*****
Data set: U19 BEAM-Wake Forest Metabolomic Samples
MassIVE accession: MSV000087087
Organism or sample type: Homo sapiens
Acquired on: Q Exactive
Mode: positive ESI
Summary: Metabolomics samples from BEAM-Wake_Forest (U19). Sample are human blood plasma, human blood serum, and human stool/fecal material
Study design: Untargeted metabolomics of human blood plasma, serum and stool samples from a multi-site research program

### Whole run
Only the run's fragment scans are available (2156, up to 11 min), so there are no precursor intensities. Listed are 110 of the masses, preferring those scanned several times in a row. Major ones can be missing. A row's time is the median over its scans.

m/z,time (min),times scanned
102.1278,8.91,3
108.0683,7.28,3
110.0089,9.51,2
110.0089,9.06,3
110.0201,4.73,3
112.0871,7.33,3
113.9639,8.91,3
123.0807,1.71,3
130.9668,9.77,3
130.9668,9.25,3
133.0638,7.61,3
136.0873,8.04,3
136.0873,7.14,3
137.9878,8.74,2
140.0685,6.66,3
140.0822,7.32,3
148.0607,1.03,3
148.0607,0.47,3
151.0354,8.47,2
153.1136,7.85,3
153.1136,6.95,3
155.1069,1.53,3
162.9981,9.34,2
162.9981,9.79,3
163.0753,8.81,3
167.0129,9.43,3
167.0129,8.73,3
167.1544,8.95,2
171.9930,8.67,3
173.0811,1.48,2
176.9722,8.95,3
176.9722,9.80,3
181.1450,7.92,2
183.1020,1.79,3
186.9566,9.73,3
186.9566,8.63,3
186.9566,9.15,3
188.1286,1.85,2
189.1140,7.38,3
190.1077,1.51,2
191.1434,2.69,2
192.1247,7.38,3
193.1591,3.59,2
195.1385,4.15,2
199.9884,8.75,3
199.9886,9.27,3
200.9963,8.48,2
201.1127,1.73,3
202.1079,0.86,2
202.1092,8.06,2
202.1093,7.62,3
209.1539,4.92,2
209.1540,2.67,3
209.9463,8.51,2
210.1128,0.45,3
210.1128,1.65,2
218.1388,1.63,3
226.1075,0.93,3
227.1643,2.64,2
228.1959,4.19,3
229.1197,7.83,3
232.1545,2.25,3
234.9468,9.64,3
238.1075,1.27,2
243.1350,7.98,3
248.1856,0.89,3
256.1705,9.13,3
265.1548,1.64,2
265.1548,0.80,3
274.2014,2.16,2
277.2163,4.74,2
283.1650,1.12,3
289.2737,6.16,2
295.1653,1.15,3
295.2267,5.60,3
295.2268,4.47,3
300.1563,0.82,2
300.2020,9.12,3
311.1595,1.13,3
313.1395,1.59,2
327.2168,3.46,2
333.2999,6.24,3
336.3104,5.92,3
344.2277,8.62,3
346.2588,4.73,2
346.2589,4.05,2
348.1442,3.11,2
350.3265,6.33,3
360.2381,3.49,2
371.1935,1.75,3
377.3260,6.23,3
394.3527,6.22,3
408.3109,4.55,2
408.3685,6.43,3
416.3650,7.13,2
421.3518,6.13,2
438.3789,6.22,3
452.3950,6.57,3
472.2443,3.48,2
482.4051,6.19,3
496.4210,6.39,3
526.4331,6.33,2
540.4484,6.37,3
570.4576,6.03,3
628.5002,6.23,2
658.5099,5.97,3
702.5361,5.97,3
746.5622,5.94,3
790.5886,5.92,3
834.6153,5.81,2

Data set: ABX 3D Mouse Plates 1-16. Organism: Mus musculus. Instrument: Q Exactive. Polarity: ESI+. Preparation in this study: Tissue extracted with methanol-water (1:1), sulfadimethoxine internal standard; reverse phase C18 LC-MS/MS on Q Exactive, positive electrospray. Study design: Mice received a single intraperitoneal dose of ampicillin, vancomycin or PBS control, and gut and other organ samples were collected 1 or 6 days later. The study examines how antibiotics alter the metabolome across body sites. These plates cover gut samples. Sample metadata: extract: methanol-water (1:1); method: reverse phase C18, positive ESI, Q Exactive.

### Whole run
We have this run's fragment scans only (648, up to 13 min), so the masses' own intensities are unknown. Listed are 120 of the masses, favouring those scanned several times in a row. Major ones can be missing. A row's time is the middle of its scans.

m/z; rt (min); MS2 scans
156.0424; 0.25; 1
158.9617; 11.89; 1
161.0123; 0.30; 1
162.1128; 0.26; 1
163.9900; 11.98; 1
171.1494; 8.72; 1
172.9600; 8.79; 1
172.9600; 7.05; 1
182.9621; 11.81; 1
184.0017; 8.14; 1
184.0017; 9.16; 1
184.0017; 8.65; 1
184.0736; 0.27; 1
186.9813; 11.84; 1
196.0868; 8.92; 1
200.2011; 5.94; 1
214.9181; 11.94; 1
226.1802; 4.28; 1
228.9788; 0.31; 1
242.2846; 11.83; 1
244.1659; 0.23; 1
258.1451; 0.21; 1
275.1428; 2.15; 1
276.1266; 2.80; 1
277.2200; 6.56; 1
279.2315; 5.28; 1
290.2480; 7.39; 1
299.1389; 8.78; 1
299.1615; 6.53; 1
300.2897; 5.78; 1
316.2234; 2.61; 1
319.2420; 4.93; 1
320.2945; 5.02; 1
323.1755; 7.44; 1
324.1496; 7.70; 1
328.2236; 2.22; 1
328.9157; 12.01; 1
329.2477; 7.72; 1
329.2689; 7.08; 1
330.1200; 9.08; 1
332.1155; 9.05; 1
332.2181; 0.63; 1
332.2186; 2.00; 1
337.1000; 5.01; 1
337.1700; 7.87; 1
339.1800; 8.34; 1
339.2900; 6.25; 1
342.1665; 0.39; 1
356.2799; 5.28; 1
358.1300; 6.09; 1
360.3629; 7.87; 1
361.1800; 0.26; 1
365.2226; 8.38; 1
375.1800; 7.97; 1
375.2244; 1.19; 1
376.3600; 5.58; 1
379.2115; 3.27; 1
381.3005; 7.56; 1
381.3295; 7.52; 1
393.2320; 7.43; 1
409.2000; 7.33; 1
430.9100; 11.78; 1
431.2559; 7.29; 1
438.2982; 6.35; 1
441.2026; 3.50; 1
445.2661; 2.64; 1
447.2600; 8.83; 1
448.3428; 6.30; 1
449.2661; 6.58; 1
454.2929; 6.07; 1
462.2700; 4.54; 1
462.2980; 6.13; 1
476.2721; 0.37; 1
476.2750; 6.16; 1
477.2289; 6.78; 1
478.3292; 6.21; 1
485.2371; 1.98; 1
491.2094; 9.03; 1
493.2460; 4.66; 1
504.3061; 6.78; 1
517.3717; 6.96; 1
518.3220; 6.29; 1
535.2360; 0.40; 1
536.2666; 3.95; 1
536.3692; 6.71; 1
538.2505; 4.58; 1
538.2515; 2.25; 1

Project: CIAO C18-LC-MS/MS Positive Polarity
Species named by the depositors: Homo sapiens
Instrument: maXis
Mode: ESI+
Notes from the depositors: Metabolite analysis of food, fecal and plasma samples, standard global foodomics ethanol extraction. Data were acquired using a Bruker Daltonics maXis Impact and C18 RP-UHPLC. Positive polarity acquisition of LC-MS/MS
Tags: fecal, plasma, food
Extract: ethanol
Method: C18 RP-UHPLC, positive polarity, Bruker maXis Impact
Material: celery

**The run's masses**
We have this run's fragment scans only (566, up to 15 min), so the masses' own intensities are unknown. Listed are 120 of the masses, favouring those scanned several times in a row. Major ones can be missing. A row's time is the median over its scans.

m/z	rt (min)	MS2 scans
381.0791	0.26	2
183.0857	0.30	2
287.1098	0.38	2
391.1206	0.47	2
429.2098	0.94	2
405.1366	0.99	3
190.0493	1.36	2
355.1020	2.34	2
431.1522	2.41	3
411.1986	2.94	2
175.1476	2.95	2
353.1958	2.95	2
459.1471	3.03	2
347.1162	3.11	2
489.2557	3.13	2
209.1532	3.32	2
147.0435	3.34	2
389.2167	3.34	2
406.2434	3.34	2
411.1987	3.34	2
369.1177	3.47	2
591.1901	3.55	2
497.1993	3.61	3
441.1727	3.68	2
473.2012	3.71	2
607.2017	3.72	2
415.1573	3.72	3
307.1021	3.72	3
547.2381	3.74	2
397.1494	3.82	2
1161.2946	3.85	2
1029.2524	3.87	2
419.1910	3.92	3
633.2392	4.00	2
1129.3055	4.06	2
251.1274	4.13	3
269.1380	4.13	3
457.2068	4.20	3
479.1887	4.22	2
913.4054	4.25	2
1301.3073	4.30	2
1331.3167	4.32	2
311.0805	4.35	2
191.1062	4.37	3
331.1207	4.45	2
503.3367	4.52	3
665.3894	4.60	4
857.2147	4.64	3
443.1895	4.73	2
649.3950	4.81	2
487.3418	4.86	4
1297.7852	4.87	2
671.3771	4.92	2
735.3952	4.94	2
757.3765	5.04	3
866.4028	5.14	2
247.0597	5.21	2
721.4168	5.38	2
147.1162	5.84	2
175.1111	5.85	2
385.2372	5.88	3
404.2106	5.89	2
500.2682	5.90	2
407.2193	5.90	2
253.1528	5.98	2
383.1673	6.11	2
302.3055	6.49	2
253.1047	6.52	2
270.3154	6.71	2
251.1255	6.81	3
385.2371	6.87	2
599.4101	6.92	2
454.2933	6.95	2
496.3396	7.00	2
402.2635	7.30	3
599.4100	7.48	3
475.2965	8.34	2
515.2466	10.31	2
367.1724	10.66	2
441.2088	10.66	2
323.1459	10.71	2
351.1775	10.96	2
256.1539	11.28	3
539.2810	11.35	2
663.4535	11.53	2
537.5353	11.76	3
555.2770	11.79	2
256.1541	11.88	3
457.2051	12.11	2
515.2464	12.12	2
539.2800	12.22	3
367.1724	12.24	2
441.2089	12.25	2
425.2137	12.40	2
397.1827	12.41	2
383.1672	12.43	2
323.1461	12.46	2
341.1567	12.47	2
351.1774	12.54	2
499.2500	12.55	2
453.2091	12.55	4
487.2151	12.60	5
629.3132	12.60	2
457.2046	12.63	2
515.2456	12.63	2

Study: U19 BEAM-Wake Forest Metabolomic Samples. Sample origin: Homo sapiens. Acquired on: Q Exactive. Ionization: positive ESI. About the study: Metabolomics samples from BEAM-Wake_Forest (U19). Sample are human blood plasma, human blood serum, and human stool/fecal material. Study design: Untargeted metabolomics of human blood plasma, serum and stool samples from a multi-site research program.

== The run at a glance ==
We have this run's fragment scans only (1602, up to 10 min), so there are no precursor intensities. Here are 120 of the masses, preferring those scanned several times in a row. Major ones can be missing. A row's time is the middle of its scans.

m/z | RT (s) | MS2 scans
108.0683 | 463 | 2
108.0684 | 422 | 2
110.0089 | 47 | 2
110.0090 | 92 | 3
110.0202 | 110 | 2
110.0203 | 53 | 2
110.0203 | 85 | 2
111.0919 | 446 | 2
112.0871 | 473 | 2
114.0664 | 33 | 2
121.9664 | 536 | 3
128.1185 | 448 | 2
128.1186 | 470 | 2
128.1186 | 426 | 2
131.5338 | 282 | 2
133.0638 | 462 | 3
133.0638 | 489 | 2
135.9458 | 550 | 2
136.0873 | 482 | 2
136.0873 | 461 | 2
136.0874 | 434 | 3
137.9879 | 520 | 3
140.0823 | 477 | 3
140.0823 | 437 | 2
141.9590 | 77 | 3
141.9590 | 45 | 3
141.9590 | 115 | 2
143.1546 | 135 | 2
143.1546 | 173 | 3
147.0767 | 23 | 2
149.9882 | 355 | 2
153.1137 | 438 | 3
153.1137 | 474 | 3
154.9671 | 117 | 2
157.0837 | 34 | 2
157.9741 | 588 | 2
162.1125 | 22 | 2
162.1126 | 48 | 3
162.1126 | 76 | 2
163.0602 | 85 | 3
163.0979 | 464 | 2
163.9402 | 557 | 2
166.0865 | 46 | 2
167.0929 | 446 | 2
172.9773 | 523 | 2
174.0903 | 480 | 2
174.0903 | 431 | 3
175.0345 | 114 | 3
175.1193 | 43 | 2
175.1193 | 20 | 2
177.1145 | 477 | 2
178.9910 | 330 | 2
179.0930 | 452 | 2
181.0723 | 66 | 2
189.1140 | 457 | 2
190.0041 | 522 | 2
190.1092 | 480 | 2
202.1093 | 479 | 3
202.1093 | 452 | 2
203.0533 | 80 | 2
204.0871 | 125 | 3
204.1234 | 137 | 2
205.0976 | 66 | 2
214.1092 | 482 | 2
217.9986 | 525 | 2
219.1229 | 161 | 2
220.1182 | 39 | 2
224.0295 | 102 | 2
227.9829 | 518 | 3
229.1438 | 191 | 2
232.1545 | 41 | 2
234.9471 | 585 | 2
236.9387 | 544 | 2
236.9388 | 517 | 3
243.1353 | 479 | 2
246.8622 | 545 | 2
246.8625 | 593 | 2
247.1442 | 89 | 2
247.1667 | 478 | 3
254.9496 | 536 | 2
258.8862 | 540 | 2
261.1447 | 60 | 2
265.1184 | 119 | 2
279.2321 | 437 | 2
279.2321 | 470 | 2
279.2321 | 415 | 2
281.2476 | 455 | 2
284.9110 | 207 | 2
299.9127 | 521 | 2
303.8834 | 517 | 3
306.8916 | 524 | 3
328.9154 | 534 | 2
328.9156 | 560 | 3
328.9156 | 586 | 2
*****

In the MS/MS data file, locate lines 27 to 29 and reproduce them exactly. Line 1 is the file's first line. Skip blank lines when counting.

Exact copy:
148.0607,1.03,3
148.0607,0.47,3
151.0354,8.47,2